Written By: Robert Todd
In the second of our stories this year on the top boutique law firms in the country, Canadian Lawyer turns its attention to those specializing in labour and employment, environmental, and maritime law. While each of these firms has a different approach to standing out from the crowd to attract business, each group of firms face similar challenges and opportunities in their respective markets.
Geoffrey Litherland, a partner at Vancouver’s Harris & Co. LLP, suggests labour and employment boutiques have largely managed to weather the recent economic storm. “We’re in a position to deal with changes in the economy,” he says. “When times are difficult, employers are looking for ways to reduce labour costs, and sometimes they’re looking at downsizing,” which brings work to his firm in the form of dismissals and contract changes. Conversely, when the economy expands, labour and employment firms are more often called in to help manage squabbles between management and unions, and to help draw up employment contracts as hiring increases, he adds. But that is not to suggest success is guaranteed, says Litherland. Boutique shops hoping to attract work from large employers must offer a wide range of advice in order to exceed services offered by large national firms, he says.
Hicks Morley Hamilton Stewart Storie LLP Toronto managing partner Stephen Shamie maintains that clients are becoming more sophisticated, and more demanding. He believes that is increasingly leading them to specialized firms. “What we’re really seeing is the one-size-fits-all type of firm is not really what the clients want anymore,” he says. “I think that’s to the advantage of labour and employment boutiques generally.”
But the boutiques still need to find a way to stand out. For John Willms, senior partner at Willms & Shier Environmental Lawyers LLP in Toronto, marketing is the best way to gain visibility. “A lot of our clients are one-shot clients,” he says. “In other words, they’ve got a big environmental problem, we work with them, we help them clean up their act, fix the problem, normalize their relationships with their neighbours and the Ministry of Environment . . . then they don’t need us anymore, and they don’t want us.” He adds that most companies tighten their approach to environmental regulations after going through a lengthy and costly dispute. Many environmental law firms like Willms & Shier aim to maintain those relationships, and develop new ones, by offering conferences and events that raise their firm’s prominence.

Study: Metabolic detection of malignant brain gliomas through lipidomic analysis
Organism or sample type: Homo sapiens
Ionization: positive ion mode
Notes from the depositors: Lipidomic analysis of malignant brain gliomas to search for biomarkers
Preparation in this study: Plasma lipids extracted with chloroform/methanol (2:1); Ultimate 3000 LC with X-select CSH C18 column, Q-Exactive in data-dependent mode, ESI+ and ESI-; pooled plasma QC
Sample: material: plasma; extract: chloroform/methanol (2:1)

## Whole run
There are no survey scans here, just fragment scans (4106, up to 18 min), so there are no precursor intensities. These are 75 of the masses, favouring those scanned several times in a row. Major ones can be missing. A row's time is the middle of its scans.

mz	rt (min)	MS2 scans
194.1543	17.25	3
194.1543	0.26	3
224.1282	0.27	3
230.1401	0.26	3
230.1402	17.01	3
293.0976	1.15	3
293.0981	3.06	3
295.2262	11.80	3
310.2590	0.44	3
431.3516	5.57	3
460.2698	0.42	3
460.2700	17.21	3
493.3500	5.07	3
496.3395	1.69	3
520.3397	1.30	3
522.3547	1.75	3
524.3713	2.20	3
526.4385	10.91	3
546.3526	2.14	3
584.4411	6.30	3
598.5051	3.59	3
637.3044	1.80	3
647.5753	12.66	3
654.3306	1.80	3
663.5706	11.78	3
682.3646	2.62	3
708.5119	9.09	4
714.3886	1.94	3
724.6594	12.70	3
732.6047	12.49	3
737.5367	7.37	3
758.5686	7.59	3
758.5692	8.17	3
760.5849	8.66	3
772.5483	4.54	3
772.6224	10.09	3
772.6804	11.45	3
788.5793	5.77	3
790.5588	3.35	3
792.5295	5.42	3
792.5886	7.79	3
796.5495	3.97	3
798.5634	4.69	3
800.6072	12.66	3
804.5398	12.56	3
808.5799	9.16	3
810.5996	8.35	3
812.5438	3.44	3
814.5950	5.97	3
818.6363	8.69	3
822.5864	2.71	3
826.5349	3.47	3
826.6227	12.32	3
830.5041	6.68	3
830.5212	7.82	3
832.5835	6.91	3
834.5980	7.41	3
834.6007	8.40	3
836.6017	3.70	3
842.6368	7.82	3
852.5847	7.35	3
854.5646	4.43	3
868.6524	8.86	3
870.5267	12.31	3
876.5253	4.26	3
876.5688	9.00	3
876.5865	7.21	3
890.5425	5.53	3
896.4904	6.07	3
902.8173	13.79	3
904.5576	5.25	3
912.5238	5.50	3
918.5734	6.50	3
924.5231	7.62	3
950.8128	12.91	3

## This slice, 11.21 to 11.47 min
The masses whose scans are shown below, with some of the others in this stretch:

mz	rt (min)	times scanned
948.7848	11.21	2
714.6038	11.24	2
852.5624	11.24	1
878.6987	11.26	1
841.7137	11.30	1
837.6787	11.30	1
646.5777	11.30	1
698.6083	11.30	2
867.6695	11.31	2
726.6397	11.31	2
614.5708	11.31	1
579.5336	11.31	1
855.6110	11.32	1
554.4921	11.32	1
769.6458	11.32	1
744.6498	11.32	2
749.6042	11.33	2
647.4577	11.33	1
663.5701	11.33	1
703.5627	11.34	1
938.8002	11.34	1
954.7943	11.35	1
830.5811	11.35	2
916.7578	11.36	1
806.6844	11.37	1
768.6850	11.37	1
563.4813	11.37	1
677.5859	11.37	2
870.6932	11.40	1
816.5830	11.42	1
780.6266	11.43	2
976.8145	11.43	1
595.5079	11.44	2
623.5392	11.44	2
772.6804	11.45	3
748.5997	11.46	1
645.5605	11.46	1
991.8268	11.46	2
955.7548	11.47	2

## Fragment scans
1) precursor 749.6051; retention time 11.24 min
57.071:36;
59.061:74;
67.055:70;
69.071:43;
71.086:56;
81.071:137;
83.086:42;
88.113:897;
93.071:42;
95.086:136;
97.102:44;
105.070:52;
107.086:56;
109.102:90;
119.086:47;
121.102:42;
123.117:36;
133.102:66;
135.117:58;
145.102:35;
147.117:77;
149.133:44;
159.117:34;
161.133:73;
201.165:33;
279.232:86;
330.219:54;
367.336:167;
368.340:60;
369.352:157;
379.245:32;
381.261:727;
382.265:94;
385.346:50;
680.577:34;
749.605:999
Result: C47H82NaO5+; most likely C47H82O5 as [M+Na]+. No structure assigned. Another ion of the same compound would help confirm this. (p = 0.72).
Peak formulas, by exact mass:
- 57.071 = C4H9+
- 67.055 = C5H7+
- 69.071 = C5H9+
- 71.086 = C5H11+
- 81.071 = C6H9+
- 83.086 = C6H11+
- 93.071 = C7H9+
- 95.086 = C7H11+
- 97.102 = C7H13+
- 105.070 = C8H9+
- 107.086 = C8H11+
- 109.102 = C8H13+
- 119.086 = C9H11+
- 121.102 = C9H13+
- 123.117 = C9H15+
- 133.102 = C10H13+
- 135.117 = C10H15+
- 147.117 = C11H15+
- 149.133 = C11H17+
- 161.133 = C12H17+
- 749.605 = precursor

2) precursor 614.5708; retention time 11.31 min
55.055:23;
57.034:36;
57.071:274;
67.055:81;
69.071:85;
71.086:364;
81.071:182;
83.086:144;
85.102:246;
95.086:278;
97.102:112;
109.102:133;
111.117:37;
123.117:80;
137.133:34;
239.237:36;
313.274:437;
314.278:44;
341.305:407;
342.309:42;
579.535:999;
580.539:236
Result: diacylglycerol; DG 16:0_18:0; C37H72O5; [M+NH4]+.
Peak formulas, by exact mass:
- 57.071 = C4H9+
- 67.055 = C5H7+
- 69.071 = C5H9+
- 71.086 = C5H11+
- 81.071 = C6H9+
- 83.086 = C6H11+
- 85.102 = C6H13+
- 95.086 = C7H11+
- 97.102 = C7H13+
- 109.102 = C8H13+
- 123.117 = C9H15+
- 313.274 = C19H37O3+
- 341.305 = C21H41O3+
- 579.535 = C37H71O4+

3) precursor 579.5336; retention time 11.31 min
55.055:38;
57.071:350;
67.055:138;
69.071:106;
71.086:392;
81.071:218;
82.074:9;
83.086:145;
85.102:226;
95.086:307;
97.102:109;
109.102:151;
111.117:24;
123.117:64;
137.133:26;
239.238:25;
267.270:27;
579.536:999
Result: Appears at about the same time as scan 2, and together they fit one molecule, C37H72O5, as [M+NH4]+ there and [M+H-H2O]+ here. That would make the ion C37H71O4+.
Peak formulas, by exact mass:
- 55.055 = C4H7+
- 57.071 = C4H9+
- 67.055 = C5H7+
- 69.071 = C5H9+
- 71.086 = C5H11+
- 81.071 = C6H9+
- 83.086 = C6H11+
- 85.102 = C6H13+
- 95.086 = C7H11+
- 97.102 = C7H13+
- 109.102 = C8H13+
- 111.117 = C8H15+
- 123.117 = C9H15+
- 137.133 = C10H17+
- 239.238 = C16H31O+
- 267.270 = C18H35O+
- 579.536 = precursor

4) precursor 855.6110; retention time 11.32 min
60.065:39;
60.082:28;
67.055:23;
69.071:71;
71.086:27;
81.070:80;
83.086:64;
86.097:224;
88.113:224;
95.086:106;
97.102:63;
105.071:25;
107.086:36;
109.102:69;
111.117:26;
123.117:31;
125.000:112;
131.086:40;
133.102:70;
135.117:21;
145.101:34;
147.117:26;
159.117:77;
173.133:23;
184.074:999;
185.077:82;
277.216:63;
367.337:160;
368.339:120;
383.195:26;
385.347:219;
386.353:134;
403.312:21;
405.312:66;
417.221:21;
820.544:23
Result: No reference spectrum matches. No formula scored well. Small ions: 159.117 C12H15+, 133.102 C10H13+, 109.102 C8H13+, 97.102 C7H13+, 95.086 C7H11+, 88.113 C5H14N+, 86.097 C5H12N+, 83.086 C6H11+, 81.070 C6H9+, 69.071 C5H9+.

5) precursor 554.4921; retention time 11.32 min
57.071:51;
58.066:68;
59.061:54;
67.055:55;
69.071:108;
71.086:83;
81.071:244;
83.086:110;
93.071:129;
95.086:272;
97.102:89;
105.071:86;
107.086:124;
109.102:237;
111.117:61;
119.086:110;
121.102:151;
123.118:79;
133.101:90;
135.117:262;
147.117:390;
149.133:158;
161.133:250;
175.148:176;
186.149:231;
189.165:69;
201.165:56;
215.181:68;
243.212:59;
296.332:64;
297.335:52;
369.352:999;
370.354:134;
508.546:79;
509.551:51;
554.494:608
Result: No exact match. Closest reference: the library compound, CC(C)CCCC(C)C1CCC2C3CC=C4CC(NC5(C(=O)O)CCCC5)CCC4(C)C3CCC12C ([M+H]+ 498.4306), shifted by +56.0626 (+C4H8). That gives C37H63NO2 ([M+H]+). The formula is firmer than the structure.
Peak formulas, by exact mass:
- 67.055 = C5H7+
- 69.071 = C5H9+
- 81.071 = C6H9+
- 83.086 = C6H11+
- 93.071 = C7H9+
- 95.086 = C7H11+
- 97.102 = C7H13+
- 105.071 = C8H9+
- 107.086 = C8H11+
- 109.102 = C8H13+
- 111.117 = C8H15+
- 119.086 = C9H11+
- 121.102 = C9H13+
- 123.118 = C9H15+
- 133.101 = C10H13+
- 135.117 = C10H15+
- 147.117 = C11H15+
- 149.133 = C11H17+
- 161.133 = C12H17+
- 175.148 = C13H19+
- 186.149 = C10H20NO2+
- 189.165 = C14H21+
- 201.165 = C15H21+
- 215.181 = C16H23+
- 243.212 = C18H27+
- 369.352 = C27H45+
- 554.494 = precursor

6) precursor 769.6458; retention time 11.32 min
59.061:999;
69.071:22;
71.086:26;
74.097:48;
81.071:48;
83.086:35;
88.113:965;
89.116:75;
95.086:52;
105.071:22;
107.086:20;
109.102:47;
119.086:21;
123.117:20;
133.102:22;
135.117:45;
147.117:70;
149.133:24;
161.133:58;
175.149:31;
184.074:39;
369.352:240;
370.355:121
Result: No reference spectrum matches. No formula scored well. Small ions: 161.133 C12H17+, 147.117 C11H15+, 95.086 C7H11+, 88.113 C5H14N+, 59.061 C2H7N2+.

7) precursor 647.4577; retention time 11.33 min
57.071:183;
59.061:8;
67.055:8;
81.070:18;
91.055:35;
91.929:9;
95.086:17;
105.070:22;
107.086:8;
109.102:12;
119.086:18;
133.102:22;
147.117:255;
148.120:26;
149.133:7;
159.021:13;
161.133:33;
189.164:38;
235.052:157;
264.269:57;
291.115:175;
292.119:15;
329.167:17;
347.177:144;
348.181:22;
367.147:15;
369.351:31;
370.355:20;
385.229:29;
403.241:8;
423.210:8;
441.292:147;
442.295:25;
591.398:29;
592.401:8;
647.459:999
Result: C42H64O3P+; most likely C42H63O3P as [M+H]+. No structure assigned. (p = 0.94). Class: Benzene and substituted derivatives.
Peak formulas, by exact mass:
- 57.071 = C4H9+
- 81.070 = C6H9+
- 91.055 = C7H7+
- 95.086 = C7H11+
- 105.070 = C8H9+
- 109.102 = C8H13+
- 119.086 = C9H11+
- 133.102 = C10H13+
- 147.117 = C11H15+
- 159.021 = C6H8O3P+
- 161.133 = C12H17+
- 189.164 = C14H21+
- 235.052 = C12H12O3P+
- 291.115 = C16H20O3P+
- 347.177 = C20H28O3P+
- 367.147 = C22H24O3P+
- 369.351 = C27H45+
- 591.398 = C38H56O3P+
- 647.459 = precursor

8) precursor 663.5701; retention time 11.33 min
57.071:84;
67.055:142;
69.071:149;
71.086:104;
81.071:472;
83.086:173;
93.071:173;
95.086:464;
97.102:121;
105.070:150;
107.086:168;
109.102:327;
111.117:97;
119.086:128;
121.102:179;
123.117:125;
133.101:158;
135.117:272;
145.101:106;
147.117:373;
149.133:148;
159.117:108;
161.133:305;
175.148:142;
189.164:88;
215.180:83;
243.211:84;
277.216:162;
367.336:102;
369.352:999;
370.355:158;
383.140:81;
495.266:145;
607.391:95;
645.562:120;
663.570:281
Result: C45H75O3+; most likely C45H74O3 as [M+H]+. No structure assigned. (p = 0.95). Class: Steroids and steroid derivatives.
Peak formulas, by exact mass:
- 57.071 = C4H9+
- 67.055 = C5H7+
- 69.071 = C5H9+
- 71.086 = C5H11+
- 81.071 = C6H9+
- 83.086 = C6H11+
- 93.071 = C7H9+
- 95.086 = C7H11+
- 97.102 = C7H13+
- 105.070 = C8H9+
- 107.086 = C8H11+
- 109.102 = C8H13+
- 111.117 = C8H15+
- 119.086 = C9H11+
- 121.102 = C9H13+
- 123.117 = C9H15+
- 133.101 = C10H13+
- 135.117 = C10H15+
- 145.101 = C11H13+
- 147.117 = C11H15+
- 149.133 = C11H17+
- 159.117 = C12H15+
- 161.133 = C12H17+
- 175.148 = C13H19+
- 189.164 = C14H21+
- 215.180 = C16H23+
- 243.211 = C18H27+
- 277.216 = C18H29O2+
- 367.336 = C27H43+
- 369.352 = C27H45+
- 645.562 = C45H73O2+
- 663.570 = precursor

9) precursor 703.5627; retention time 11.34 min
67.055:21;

Maritime law boutiques face their own unique challenge of staying afloat in a market that shows no sign of picking up in volume. Christopher Giaschi, a partner at Vancouver’s Giaschi & Margolis, says the focus for these boutiques is to hold on to existing clients. That places a premium on the provision of top-notch service with a “lean and mean” operation where costs and overhead are kept to a minimum. “It’s a small market, and to a large degree [the businesses] know one another and talk to one another,” he says. “If you’re not giving good service, that’s going to be known.”
Whatever challenges they face, each of the firms listed below has been recognized for exceptional provision of legal service in its respective area of law. As with our earlier top boutique lists, Canadian Lawyer’s editorial team compiled these choices by first creating a short list of the most notable firms in each area of expertise. We then called on in-house counsel and lawyers from larger firms with experience in these areas of practice for their views on which boutiques — defined as stand-alone firms with a major concentration in the respective legal specialty — they believe are the best at what they do. That input was used to compile the following lists, ordered alphabetically, of Canada’s top 10 labour and employment law, top five environmental law boutiques, and top six (we couldn’t break the tie for just five) maritime law boutiques.